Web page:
Splice-blocking and mismatch control MO-injected embryos were collected and RNA extracted with TRI reagent (MRC Inc.). RT-PCR was performed with 2 or 3 μg of each RNA using SuperscriptIII (Invitrogen). For MO confirmation, gene specific primers were used; an oligo dT primer was used at each stage to examine gene expression. Subsequently fragments were amplified by PCR. Primers sequences used for RT-PCR are following; nrg1 (MO) forward primer: 5′- ctgttgatacggaaatccac -3′, nrg1 (MO) reverse primer: 5′- tcgctctcgtaaactctgcc -3′, nrg1 (type I) forward primer: 5′- atggctgaggtgaaagcaggcaa -3′, nrg1 (type II) forward primer: 5′- atggcgattctgccaggacgca -3′, nrg1 (type III) forward primer: 5′- gagatgaagtcggaggcggcgga -3′, nrg1 (all types) reverse primer: 5′- cagtattccttctcgctctcgttg -3′, nrg2a forward primer: 5′- ggcggcgactgttactacat -3′, nrg2a reverse primer: 5′- cccattggccaggttgcgatt -3′,nrg2b forward primer: 5′- ctacacctgtgtggtggagaa -3′, nrg2b reverse primer: 5′- tgcctccatacacgccgggctactgc -3′, β-actin forward primer: 5′- tggcatcacaccttctac -3′, β-actin reverse primer: 5′- agaccatcaccagagttc -3′.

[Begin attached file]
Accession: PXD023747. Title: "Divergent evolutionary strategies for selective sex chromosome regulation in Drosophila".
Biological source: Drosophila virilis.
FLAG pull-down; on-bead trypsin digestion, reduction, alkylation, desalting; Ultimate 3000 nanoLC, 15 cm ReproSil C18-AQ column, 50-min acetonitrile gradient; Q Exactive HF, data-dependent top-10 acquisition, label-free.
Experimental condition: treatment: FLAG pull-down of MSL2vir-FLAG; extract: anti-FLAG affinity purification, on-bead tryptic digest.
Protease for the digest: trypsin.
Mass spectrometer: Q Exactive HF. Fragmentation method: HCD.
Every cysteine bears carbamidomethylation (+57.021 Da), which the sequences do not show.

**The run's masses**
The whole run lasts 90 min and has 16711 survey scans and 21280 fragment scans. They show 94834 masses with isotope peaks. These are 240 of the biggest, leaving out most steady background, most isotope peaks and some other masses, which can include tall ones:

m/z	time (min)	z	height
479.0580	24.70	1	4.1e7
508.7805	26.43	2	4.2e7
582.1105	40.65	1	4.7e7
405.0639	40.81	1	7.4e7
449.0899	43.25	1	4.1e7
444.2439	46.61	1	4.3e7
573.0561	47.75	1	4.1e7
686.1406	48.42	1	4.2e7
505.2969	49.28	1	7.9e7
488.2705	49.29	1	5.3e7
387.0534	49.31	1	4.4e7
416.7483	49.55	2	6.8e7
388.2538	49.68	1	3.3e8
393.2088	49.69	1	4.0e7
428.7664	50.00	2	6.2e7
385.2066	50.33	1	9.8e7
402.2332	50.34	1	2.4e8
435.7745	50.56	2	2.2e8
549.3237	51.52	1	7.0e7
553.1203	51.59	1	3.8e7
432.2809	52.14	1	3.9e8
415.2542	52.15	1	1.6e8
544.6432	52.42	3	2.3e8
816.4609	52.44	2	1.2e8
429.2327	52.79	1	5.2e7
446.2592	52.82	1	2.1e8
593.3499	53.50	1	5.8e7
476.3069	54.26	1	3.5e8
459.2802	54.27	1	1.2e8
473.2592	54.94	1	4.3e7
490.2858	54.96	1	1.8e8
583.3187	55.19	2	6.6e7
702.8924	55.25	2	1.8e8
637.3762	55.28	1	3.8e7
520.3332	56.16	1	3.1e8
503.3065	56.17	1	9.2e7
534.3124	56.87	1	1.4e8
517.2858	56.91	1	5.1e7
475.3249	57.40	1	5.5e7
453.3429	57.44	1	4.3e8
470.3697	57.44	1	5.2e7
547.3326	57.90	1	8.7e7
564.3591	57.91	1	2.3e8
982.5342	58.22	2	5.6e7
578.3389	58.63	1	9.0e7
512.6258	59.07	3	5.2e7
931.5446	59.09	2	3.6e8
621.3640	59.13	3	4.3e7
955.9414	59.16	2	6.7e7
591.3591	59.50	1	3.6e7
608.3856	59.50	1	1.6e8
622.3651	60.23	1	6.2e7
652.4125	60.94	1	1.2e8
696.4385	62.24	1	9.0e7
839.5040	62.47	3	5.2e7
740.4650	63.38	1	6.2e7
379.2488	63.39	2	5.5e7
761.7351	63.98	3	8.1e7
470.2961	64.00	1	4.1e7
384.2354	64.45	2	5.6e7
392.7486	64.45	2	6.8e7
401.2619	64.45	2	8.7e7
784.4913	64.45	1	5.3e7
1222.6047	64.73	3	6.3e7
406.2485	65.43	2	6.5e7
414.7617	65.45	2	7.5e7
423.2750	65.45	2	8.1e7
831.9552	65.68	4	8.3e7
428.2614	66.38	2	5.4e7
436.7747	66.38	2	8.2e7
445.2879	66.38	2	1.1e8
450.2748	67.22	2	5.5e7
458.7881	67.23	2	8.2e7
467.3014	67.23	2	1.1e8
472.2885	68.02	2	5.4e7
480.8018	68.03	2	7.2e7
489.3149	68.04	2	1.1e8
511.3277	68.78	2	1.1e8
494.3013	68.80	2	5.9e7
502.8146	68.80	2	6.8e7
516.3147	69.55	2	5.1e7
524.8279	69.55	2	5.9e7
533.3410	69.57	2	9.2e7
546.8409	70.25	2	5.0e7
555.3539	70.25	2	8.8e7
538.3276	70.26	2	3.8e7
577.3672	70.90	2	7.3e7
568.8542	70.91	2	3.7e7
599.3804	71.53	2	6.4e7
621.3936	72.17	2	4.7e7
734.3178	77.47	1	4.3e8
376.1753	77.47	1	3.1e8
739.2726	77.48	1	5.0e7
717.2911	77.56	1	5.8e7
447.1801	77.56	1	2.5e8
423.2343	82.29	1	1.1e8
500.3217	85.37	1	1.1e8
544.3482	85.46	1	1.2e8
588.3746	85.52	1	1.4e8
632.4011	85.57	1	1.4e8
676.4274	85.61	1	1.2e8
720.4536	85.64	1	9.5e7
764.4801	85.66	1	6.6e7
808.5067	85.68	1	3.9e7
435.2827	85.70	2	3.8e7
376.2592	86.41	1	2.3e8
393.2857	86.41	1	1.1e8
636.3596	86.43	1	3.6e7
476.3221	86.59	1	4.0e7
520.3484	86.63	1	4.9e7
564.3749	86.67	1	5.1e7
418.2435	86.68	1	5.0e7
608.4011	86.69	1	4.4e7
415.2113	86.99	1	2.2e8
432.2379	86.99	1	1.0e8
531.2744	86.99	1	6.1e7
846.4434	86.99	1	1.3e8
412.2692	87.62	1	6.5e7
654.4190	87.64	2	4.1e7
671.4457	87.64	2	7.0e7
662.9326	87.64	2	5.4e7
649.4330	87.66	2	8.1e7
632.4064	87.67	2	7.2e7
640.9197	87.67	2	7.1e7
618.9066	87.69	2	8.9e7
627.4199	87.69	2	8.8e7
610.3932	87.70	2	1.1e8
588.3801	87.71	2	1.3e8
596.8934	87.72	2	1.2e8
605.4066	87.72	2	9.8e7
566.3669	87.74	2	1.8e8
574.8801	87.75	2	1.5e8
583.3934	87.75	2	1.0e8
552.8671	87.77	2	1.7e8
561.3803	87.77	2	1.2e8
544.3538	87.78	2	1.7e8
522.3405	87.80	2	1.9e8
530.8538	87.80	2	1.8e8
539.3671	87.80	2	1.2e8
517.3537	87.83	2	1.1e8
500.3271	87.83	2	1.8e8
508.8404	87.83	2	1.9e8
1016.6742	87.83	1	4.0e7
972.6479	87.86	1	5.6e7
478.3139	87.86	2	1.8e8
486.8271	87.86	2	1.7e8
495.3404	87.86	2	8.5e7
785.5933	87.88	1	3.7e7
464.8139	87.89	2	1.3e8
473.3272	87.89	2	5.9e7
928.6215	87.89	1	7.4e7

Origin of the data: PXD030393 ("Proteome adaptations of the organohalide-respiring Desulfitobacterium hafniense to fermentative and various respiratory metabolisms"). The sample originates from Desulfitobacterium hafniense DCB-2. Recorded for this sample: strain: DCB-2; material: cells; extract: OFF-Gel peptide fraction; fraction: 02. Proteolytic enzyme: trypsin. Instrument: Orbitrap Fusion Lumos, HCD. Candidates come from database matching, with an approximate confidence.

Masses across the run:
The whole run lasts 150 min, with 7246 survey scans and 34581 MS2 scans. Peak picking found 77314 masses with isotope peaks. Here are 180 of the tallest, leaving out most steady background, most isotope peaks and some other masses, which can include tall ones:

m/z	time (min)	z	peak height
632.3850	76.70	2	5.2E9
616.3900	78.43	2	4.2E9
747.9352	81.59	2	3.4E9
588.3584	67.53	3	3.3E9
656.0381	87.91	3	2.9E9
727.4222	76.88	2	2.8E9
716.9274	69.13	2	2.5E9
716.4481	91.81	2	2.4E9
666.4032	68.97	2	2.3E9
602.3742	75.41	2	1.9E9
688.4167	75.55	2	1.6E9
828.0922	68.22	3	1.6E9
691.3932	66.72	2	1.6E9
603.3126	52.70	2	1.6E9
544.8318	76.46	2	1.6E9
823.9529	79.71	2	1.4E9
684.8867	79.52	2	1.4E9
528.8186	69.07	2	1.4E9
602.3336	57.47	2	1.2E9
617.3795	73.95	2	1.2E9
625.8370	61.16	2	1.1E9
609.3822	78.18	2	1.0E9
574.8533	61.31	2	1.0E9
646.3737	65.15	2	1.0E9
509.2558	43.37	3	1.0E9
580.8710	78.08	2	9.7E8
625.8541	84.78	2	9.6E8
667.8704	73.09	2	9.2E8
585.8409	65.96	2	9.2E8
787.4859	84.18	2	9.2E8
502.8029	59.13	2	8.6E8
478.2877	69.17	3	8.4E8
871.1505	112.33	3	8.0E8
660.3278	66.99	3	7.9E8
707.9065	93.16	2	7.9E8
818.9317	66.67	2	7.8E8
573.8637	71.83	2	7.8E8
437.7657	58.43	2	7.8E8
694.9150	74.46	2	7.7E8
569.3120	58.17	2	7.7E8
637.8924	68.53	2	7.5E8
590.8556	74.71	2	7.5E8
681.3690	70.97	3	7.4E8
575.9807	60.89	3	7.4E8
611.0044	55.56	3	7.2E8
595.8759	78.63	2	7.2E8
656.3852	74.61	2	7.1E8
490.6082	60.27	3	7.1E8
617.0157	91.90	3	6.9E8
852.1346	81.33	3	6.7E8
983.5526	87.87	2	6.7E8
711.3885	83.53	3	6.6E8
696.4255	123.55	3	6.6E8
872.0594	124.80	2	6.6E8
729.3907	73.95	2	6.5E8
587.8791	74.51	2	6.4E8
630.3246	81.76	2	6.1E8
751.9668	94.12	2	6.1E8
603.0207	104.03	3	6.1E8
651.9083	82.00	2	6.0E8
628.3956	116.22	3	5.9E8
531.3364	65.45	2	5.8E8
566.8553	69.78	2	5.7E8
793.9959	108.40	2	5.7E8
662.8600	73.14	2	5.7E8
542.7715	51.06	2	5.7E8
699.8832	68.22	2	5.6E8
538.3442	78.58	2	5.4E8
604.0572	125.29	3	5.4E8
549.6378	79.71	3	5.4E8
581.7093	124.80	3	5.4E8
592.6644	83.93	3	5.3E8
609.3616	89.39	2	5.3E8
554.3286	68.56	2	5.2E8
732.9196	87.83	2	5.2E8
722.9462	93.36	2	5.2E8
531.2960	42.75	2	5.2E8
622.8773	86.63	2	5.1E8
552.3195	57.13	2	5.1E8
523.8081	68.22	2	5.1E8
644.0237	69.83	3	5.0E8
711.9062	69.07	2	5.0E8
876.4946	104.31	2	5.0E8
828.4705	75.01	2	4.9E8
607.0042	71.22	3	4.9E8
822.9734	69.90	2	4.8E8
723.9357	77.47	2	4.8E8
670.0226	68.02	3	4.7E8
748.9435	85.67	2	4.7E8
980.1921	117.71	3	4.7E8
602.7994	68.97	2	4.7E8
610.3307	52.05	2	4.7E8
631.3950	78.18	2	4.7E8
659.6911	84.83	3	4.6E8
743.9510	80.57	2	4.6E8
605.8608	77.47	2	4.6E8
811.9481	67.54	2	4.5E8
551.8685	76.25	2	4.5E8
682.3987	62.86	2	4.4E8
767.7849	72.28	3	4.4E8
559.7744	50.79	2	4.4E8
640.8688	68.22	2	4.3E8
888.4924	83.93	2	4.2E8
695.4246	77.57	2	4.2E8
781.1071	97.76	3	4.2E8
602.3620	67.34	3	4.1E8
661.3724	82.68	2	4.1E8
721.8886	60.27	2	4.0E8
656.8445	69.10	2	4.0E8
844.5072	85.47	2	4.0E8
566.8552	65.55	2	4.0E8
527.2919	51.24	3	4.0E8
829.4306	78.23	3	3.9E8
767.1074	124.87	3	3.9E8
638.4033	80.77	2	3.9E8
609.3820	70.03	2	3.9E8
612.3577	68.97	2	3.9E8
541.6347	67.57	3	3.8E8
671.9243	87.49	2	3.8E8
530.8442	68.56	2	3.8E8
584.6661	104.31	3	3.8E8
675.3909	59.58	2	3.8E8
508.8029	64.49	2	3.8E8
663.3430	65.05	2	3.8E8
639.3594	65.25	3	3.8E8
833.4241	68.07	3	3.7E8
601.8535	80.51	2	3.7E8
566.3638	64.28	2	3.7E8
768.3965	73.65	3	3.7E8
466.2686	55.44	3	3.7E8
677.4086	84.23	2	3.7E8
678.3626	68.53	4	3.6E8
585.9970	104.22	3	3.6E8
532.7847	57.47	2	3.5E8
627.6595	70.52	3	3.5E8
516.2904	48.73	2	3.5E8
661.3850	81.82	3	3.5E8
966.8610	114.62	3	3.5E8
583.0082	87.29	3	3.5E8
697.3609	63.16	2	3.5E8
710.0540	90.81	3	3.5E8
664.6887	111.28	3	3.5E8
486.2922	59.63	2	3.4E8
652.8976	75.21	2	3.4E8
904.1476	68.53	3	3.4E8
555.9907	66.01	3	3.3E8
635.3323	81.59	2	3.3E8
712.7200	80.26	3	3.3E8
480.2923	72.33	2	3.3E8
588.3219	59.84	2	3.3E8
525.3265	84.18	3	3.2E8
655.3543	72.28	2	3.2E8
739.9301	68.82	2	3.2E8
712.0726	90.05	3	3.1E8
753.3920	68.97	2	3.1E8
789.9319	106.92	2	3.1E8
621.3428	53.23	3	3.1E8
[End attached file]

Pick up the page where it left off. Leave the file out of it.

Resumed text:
Morpholino microinjection

Embryos were injected with 2-5 nl of MOs into the yolk at the 1-cell stage. nrg1 MO [100 μM-1mM; MO sequences reported in Milan et al. (2006)], nrg2a MO (75μM for single MO injections, 100μM for co-injection with nrg1 MO; 5′- tgacagaggagaaactcacttgcag -3′), nrg2b MO (100μM; 5′-ttgacaatgtgtaacttacttgcag -3′) were injected into wild-type embryos. Mismatch MOs were used as a control for each MO. Pipettes were pulled on a Sutter Instruments Micropipette puller (Model P-2000). Injections were performed with an air injection apparatus (ASI). The efficacy of the nrg1 MO varied from injection to injection. Therefore, we performed an RT-PCR for each injection and compared fish that had similar levels of mis-spliced transcript, rather than comparing fish that received similar MO concentrations.